Bitcoin Ransomware Cripples Hospitals Across Romania

Ransomware


In a devastating cyber attack, over a hundred healthcare facilities in Romania have fallen victim to a ransomware assault, disrupting critical operations and compromising patient care, reports from local media disclose.

The attack, which targeted a widely used medical information system, unfolded overnight on Monday, leaving doctors and staff scrambling to resort to pen and paper as computer systems were rendered inaccessible.

Romanian cyber officials have responded swiftly, reporting that recent data backups have significantly reduced the impact of the attack. The Ministry of Health, in cooperation with IT specialists and cyber security experts from the National Cyber Security Directorate (DNSC), is actively investigating the incident to identify the perpetrators.

Ransomware Attack Forces Hospitals To Go Offline

According to the DNSC, the initial target of the attack was the Pitesti Paediatric Hospital, and subsequently, 25 other hospitals were affected. The affected hospitals include children’s and emergency facilities, with additional medical centers opting to go offline as a precautionary measure.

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As investigations continue, an additional 79 healthcare facilities have taken their systems offline to ascertain whether they have been compromised.

The cyber extortionists behind the attack have demanded a hefty ransom of 3.5 Bitcoin, equivalent to over £130,000, to unlock the vital files they have maliciously encrypted.

As of today, the market cap of cryptocurrencies reached $1.86 trillion. Chart: TradingView.com

While the hospitals with recent data backups are expected to recover relatively quickly, the repercussions for patients are likely to be profound. Numerous hospitals have had to disconnect internet-connected devices as a precaution, potentially affecting not only booking and record-keeping but also essential medical equipment like MRI scanners.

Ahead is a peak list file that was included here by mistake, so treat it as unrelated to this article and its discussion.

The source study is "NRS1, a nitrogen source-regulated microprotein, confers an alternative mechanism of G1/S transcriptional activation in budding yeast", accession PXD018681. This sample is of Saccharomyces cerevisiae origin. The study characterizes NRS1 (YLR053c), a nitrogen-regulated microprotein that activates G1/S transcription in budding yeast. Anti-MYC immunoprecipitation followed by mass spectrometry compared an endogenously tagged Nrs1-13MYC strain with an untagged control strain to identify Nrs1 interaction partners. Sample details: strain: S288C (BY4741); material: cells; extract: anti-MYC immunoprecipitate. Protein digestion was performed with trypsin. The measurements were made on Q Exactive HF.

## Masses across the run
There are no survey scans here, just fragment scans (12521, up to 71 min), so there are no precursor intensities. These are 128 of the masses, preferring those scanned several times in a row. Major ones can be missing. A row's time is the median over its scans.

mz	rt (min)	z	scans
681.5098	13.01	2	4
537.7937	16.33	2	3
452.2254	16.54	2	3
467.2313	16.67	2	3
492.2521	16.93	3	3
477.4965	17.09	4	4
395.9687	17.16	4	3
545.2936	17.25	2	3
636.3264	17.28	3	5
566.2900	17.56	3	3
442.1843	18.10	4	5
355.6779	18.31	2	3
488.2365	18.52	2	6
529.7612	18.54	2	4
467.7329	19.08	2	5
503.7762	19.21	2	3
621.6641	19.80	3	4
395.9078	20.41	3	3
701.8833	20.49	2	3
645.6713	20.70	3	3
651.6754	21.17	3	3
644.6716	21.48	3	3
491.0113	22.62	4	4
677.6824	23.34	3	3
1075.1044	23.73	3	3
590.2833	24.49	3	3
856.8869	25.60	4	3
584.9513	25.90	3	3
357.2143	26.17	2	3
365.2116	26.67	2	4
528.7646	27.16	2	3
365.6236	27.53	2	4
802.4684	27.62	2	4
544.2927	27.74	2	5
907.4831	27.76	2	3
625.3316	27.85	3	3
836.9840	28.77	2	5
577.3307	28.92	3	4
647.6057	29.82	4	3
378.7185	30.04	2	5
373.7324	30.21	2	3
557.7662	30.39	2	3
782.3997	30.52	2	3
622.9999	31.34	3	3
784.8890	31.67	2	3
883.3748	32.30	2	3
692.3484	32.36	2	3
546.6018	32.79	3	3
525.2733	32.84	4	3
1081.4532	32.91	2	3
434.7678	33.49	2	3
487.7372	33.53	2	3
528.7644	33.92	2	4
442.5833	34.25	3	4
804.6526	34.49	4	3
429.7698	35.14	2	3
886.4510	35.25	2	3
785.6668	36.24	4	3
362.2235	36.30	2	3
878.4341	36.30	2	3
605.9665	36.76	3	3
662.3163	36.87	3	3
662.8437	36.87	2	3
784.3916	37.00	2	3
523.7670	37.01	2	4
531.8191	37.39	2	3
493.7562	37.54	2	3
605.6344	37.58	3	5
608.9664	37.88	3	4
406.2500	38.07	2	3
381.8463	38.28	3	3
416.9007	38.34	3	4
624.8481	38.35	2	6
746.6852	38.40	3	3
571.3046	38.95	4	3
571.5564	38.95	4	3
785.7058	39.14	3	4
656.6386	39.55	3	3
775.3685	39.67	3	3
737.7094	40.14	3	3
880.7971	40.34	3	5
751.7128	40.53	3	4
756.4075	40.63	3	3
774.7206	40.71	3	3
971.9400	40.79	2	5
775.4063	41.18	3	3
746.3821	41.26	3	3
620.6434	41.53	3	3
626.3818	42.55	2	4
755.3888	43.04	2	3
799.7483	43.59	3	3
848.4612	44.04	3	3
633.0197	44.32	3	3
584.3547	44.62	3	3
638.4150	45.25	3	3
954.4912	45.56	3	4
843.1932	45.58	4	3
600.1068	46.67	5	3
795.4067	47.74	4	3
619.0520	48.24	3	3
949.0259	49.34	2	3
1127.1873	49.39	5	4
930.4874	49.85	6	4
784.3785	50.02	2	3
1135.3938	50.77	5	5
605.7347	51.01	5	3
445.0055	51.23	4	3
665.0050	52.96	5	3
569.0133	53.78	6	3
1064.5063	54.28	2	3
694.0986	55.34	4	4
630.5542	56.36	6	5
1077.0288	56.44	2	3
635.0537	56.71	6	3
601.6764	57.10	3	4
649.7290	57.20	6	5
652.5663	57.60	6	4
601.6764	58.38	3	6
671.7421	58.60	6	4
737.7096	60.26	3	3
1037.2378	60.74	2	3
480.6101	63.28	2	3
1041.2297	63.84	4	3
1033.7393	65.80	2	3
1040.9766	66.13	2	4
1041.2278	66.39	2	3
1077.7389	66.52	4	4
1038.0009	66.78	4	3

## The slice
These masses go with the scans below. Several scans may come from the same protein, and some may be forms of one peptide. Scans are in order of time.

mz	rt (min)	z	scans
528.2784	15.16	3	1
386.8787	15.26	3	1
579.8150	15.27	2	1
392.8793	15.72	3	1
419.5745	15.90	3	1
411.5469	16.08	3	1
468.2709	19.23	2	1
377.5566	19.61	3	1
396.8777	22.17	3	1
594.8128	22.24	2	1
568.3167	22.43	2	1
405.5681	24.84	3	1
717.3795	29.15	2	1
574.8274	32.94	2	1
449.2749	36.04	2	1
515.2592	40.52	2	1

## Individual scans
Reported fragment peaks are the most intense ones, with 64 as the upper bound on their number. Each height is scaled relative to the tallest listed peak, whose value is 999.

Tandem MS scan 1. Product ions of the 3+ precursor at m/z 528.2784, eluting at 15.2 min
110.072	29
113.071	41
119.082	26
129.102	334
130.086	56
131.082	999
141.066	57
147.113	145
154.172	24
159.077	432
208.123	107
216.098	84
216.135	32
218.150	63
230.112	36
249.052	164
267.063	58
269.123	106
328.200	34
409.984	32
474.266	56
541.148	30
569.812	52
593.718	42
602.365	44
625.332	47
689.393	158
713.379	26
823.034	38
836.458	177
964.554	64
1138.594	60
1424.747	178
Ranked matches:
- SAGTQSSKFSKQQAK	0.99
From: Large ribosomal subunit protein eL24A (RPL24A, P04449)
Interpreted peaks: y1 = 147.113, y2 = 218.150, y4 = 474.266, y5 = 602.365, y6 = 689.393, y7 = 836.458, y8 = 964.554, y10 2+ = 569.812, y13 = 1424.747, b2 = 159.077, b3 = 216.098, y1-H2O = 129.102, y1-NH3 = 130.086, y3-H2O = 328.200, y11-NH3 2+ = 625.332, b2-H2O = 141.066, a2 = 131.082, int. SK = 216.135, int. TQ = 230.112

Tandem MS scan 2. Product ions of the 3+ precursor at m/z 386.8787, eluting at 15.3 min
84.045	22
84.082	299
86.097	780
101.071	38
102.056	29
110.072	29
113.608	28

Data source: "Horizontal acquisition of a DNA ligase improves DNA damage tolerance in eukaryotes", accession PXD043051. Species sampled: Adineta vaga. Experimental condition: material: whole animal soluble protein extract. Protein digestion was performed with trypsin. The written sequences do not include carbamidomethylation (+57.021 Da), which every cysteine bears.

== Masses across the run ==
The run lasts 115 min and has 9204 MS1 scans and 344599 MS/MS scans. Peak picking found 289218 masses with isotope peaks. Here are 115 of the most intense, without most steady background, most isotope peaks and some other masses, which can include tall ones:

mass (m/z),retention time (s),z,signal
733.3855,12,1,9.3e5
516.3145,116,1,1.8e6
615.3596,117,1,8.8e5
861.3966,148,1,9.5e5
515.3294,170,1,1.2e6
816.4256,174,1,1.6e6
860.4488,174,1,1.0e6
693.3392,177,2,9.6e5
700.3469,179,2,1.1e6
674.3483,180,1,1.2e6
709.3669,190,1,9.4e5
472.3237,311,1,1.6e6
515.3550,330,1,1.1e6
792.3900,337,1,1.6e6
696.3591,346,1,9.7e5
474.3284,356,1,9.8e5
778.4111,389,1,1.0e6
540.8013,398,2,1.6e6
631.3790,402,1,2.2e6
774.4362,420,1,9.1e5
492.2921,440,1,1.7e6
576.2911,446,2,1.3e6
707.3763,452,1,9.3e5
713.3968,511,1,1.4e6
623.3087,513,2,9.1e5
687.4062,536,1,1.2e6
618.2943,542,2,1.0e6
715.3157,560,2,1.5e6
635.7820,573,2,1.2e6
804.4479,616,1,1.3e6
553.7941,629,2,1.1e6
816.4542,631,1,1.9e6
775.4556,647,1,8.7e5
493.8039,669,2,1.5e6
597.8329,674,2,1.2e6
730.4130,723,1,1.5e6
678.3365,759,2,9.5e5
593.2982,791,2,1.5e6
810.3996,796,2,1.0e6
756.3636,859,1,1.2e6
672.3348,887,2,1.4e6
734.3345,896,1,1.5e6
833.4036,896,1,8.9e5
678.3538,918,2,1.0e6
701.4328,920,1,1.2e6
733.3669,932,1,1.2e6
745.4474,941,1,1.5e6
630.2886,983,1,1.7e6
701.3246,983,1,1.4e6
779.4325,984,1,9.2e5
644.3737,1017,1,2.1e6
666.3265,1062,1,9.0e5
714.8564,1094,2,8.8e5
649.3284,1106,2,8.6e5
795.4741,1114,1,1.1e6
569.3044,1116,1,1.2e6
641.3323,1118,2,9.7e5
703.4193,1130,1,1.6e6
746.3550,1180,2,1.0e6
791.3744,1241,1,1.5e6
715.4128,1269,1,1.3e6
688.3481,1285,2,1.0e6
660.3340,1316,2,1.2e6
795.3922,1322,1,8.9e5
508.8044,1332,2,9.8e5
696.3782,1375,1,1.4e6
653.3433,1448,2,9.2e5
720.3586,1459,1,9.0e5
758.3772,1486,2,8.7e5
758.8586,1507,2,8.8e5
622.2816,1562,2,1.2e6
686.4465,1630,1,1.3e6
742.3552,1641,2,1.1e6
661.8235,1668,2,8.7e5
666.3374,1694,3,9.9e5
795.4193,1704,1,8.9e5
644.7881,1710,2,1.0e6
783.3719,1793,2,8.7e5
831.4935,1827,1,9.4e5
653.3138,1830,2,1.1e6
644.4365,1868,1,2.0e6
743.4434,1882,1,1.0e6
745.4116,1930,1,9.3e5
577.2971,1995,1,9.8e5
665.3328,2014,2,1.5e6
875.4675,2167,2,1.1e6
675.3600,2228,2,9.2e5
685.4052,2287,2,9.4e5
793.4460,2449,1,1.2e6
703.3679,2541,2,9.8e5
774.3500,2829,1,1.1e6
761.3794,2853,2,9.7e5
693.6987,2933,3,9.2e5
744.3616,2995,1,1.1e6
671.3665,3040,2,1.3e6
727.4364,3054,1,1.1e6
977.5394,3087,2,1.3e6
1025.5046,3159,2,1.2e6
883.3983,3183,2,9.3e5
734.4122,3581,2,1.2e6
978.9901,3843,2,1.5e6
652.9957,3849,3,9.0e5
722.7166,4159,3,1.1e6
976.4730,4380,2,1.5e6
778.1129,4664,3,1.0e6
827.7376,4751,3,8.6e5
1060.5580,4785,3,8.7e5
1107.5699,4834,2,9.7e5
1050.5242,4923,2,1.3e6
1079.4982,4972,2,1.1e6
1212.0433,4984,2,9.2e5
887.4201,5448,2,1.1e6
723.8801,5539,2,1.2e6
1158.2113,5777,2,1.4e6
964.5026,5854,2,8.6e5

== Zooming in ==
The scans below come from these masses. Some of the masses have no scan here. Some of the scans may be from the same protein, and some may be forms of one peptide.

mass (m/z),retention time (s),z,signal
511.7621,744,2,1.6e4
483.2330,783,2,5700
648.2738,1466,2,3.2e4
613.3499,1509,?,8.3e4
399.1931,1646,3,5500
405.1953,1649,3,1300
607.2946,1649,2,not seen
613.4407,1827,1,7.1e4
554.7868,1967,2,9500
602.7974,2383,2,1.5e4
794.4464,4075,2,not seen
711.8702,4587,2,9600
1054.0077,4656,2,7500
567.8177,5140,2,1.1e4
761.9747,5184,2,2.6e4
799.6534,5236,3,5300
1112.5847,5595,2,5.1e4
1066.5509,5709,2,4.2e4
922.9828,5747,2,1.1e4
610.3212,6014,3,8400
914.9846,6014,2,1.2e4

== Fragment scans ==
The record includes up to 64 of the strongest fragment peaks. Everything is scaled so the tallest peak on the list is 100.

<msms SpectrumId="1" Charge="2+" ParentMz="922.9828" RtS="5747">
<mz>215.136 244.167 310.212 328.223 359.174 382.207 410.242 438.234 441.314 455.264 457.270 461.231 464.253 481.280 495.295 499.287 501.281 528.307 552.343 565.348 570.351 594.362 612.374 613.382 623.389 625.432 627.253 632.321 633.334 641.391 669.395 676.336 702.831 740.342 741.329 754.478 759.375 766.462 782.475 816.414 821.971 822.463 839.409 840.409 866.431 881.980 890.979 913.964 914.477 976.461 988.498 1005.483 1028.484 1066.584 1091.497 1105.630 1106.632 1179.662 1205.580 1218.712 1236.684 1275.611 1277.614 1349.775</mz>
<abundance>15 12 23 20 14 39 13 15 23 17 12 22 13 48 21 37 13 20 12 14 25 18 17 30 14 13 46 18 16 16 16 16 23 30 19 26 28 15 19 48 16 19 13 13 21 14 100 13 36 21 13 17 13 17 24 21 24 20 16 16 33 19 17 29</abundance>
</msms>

This ransomware attack brings to mind a similar incident that occurred in the United Kingdom in 2017. During that attack, 80 out of 236 hospital trusts across England were disrupted, leading to the cancellation or rescheduling of nearly 7,000 appointments. The NHS acknowledged the need for improvement and implemented various changes in response.

Image: Freepik

Frequency Of Ransomware Attacks

Ransomware attacks demanding payments in Bitcoin are not uncommon. In September, the UK’s National Cyber Security Centre (NCSC) and National Crime Agency (NCA) published a report highlighting the increasing frequency of ransomware attacks.

In May 2017, the NHS faced a massive ransomware threat known as the infamous “WannaCry” attack, which caused widespread disruptions to hospitals nationwide.

While the malware type used in the Romanian attack has been identified, the responsible group remains unidentified. The ransom demand includes only an email address, leaving the authorities with limited leads to pursue.

It is worth noting that a 2023 report by Immunefi revealed that the top ten ransom payments globally amounted to nearly $70 million in Bitcoin. The report also indicated that Russian hacking collectives were predominantly responsible for deploying such malware. However, as of now, no entity has claimed credit for the ransomware attack on the Romanian hospitals.

The incident serves as a stark reminder of the ever-present threat posed by cybercriminals and the critical need for robust cybersecurity measures to safeguard sensitive information and vital infrastructure.

Featured image from iStock, chart from TradingView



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